Home https://server7.kproxy.com/servlet/redirect.srv/sruj/smyrwpoii/p2/ World https://server7.kproxy.com/servlet/redirect.srv/sruj/smyrwpoii/p2/ BuzzFeed News wins for investigation in China

BuzzFeed News wins for investigation in China

BuzzFeed News on Friday won a Pulitzer Prize for a series of innovative articles that used satellite imagery, 3D architectural models and bold personal interviews to uncover China’s vast infrastructure for detaining hundreds of thousands of Muslims in its Xinjiang region. The Pulitzer Prize is the highest honor in journalism, and this is the digital marketing’s first win since it was founded in 2012.

And the FinCEN Files series from BuzzFeed News and the International Consortium of Journalists, the largest ever investigative reporting project that revealed corruption in the global banking sector, was honored as a finalist for the Pulitzer Prize. A former US Treasury Secretary was sentenced to prison just last week for leaking the thousands of secret government documents that served as its origin.

The Xinjiang Series won in the International Reporting category and was recognized as a finalist in the Explanatory Reporting category, and FinCEN Files was recognized as a finalist in the International Reporting category. BuzzFeed News has been a Pulitzer Finalist twice before.

In 201

7, not long after China began detaining thousands of Muslims in Xinjiang, BuzzFeed News reporter Megha Rajagopalan was the first to visit an internment camp – at a time when China denied such sites existed.

“In response, the government tried to silence her, revoke her visa and push her out of the country,” BuzzFeed News wrote in its contribution to the award. “It would continue to cut off access to the entire region for most Westerners and studio journalists. The release of basic facts about detainees lowered to a seep. ”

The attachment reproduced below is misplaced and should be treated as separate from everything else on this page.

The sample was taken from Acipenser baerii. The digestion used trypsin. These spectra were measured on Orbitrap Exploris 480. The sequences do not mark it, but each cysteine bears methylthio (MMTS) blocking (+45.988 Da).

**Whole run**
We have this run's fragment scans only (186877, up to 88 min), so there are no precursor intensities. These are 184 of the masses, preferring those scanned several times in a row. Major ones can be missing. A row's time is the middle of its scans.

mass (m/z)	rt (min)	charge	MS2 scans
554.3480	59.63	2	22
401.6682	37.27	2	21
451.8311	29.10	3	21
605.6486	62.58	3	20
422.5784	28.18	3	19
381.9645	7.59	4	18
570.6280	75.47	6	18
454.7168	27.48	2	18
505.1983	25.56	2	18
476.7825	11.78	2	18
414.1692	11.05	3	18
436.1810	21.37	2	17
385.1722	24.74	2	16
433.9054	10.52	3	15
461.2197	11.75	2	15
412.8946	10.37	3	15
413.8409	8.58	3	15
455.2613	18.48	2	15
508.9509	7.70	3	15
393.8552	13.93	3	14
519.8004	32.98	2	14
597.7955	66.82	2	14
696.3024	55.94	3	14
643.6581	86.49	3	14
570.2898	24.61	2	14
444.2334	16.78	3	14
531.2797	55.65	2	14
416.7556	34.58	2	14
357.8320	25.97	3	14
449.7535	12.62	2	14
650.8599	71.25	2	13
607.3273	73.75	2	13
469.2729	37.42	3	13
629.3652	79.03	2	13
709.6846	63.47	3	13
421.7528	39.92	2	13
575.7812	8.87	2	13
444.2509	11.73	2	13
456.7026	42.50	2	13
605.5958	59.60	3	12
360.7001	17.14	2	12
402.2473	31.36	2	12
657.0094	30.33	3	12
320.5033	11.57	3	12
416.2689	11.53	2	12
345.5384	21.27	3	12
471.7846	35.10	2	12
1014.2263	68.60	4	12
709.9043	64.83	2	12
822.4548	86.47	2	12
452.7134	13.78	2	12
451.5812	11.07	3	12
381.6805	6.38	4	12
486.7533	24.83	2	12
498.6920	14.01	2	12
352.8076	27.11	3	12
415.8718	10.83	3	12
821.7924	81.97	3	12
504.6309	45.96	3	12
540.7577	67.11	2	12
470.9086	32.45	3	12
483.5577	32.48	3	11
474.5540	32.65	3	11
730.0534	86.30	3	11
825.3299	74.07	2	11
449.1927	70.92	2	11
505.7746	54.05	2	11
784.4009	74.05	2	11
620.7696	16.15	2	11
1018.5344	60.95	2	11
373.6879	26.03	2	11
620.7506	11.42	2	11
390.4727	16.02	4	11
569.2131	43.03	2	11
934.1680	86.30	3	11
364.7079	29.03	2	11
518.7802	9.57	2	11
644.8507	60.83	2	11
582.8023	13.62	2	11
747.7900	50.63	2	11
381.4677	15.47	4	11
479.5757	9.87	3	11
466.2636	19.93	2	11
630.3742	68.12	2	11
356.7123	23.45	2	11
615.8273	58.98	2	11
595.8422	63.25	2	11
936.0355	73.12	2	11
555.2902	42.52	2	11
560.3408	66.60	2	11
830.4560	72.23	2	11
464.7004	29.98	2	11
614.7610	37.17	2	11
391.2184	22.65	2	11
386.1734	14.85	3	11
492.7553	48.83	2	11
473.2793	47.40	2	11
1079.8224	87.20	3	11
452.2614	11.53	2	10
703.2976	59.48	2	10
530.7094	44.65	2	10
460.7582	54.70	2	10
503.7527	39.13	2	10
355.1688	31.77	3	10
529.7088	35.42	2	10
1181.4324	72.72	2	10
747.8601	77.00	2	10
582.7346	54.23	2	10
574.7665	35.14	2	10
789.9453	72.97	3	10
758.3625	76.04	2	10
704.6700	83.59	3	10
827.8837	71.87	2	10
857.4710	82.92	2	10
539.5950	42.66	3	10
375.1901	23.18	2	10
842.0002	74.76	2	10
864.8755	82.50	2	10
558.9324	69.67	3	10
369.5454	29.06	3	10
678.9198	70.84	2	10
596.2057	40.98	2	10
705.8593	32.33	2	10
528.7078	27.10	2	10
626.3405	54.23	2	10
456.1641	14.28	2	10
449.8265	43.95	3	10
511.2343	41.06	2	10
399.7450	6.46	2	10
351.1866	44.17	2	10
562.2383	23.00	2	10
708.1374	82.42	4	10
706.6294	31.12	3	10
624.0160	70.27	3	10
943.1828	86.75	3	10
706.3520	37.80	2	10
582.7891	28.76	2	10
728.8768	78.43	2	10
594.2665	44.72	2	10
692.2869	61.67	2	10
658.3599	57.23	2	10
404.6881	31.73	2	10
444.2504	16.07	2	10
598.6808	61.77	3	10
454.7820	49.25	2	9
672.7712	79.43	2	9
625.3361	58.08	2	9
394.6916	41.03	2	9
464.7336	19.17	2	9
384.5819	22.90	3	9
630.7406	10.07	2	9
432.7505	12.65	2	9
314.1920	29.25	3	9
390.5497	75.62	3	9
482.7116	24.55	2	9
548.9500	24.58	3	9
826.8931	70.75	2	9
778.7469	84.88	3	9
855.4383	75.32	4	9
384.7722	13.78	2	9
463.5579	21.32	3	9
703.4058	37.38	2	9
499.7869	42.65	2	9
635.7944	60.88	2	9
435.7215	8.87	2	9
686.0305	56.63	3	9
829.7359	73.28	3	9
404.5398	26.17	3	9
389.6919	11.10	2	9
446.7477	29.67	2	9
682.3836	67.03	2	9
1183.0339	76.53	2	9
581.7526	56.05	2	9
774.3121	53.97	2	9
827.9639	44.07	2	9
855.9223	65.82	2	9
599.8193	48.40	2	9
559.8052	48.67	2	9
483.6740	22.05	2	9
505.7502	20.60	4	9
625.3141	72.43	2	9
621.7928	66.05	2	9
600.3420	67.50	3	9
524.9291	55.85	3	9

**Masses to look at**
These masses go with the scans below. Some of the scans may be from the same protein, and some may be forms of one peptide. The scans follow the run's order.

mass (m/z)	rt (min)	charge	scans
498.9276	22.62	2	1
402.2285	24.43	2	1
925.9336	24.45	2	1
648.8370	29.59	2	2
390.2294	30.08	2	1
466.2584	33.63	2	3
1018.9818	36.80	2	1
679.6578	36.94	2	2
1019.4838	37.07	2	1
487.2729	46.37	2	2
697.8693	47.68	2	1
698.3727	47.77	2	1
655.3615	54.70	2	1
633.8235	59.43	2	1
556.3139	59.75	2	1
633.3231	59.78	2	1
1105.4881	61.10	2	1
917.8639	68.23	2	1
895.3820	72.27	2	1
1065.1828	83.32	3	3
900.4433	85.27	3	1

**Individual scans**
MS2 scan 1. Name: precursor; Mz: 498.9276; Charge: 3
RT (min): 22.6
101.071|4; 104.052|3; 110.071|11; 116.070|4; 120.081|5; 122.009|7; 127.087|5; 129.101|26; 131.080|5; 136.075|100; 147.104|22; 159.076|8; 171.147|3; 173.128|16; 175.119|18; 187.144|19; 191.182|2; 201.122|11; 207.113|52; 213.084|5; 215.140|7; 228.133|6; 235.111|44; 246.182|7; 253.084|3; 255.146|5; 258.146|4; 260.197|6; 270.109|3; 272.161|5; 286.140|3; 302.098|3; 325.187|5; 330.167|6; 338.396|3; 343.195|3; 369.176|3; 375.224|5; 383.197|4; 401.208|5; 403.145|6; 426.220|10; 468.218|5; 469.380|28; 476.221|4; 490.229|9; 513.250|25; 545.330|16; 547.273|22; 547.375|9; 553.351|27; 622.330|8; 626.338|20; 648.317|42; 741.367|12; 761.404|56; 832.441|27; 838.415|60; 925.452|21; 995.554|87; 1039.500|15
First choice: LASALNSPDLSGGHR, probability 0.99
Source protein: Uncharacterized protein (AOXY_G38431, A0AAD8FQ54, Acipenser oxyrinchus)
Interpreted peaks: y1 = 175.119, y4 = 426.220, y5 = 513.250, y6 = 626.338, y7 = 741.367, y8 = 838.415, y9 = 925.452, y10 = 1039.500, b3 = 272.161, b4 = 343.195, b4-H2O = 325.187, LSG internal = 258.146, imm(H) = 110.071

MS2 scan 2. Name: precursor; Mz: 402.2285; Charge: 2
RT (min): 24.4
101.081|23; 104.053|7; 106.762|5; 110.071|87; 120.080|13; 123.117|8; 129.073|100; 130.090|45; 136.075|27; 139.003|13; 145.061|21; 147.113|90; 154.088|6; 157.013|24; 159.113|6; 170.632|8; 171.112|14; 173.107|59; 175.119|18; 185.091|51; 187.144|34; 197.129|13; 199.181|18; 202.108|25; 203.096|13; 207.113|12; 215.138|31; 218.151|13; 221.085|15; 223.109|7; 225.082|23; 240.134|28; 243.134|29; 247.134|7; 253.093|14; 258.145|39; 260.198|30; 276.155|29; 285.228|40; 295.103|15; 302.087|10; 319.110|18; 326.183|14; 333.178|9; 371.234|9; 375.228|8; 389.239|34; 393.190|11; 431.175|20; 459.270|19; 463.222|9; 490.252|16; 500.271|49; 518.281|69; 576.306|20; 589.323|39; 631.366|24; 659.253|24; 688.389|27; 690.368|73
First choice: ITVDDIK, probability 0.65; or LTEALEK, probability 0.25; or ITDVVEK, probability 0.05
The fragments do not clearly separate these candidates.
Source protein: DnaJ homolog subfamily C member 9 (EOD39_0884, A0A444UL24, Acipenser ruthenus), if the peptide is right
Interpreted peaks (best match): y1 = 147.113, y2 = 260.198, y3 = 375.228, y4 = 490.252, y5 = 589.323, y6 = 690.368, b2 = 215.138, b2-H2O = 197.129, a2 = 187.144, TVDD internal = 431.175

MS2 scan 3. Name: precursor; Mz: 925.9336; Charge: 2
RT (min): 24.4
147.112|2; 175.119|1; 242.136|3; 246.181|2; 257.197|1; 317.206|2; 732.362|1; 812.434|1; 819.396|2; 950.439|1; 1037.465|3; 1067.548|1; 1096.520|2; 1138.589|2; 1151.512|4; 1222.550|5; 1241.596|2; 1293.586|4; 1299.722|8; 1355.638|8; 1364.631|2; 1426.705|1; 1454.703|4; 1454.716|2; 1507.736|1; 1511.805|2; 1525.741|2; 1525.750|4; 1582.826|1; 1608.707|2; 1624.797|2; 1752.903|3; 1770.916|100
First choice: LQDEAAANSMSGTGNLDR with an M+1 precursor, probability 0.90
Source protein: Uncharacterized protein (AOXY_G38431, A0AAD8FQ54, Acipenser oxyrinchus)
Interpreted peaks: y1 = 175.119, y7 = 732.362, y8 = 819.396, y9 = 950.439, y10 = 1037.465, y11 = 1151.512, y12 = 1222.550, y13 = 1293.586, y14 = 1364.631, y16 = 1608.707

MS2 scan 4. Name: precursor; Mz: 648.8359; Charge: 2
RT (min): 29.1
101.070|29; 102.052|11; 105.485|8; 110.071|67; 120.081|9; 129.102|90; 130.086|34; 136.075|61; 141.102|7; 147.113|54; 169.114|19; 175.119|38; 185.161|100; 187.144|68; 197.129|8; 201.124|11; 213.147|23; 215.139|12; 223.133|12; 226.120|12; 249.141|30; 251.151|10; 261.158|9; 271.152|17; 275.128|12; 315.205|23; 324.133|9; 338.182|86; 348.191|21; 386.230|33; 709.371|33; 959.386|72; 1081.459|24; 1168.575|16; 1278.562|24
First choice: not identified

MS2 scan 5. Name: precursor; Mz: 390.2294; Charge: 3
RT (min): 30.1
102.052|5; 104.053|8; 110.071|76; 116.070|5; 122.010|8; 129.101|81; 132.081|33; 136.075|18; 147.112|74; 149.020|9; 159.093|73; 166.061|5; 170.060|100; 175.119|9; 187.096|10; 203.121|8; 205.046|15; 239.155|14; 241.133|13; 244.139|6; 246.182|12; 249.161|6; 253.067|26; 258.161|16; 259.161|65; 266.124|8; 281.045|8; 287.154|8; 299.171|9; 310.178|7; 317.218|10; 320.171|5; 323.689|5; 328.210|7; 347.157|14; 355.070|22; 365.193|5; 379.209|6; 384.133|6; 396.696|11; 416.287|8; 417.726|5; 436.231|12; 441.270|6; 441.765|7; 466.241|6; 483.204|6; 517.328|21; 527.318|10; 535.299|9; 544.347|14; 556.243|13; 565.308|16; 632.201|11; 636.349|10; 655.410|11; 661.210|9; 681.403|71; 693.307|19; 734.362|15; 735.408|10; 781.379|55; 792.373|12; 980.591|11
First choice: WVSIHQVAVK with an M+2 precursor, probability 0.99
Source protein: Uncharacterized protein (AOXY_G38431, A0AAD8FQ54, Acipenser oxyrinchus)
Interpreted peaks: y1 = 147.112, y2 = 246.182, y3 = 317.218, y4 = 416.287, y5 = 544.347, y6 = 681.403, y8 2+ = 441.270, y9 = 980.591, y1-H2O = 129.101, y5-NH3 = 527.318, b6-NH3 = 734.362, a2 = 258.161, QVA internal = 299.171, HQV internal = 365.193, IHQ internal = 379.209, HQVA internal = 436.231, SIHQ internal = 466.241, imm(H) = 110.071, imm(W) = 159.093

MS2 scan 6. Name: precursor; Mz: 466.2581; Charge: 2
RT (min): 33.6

Rajagopalan worked with two contributors, Alison Killing, a licensed architect who specializes in forensic analysis of architecture and satellite imagery of buildings, and Christo Buschek, a programmer who builds tools tailored for data journalists.

“The burning Xinjiang stories are in desperate need of light on one of the worst human rights violations of our time,” said Mark Schoofs, editor-in-chief of BuzzFeed News. “I am immensely proud of Megha – who was thrown out of China but still found ways to cover up this critical story – as well as Alison and Christo for their courageous and harrowing investigation, a leading example of innovative forensic analysis and creative reporting.”

Minutes after she won, Rajagopalan told BuzzFeed News that she did not even see the ceremony live because she did not expect to win. She only found out when Schoofs called to congratulate her on the victory.

“I am in complete shock, I did not expect this,” Rajagopalan said by telephone from London.

She said she was deeply grateful to the teams of people who worked with her on this, including her collaborators, Killing and Buschek, her editor Alex Campbell, BuzzFeed News’ public relations team and the organizations that funded their work. , including the Pulitzer Center.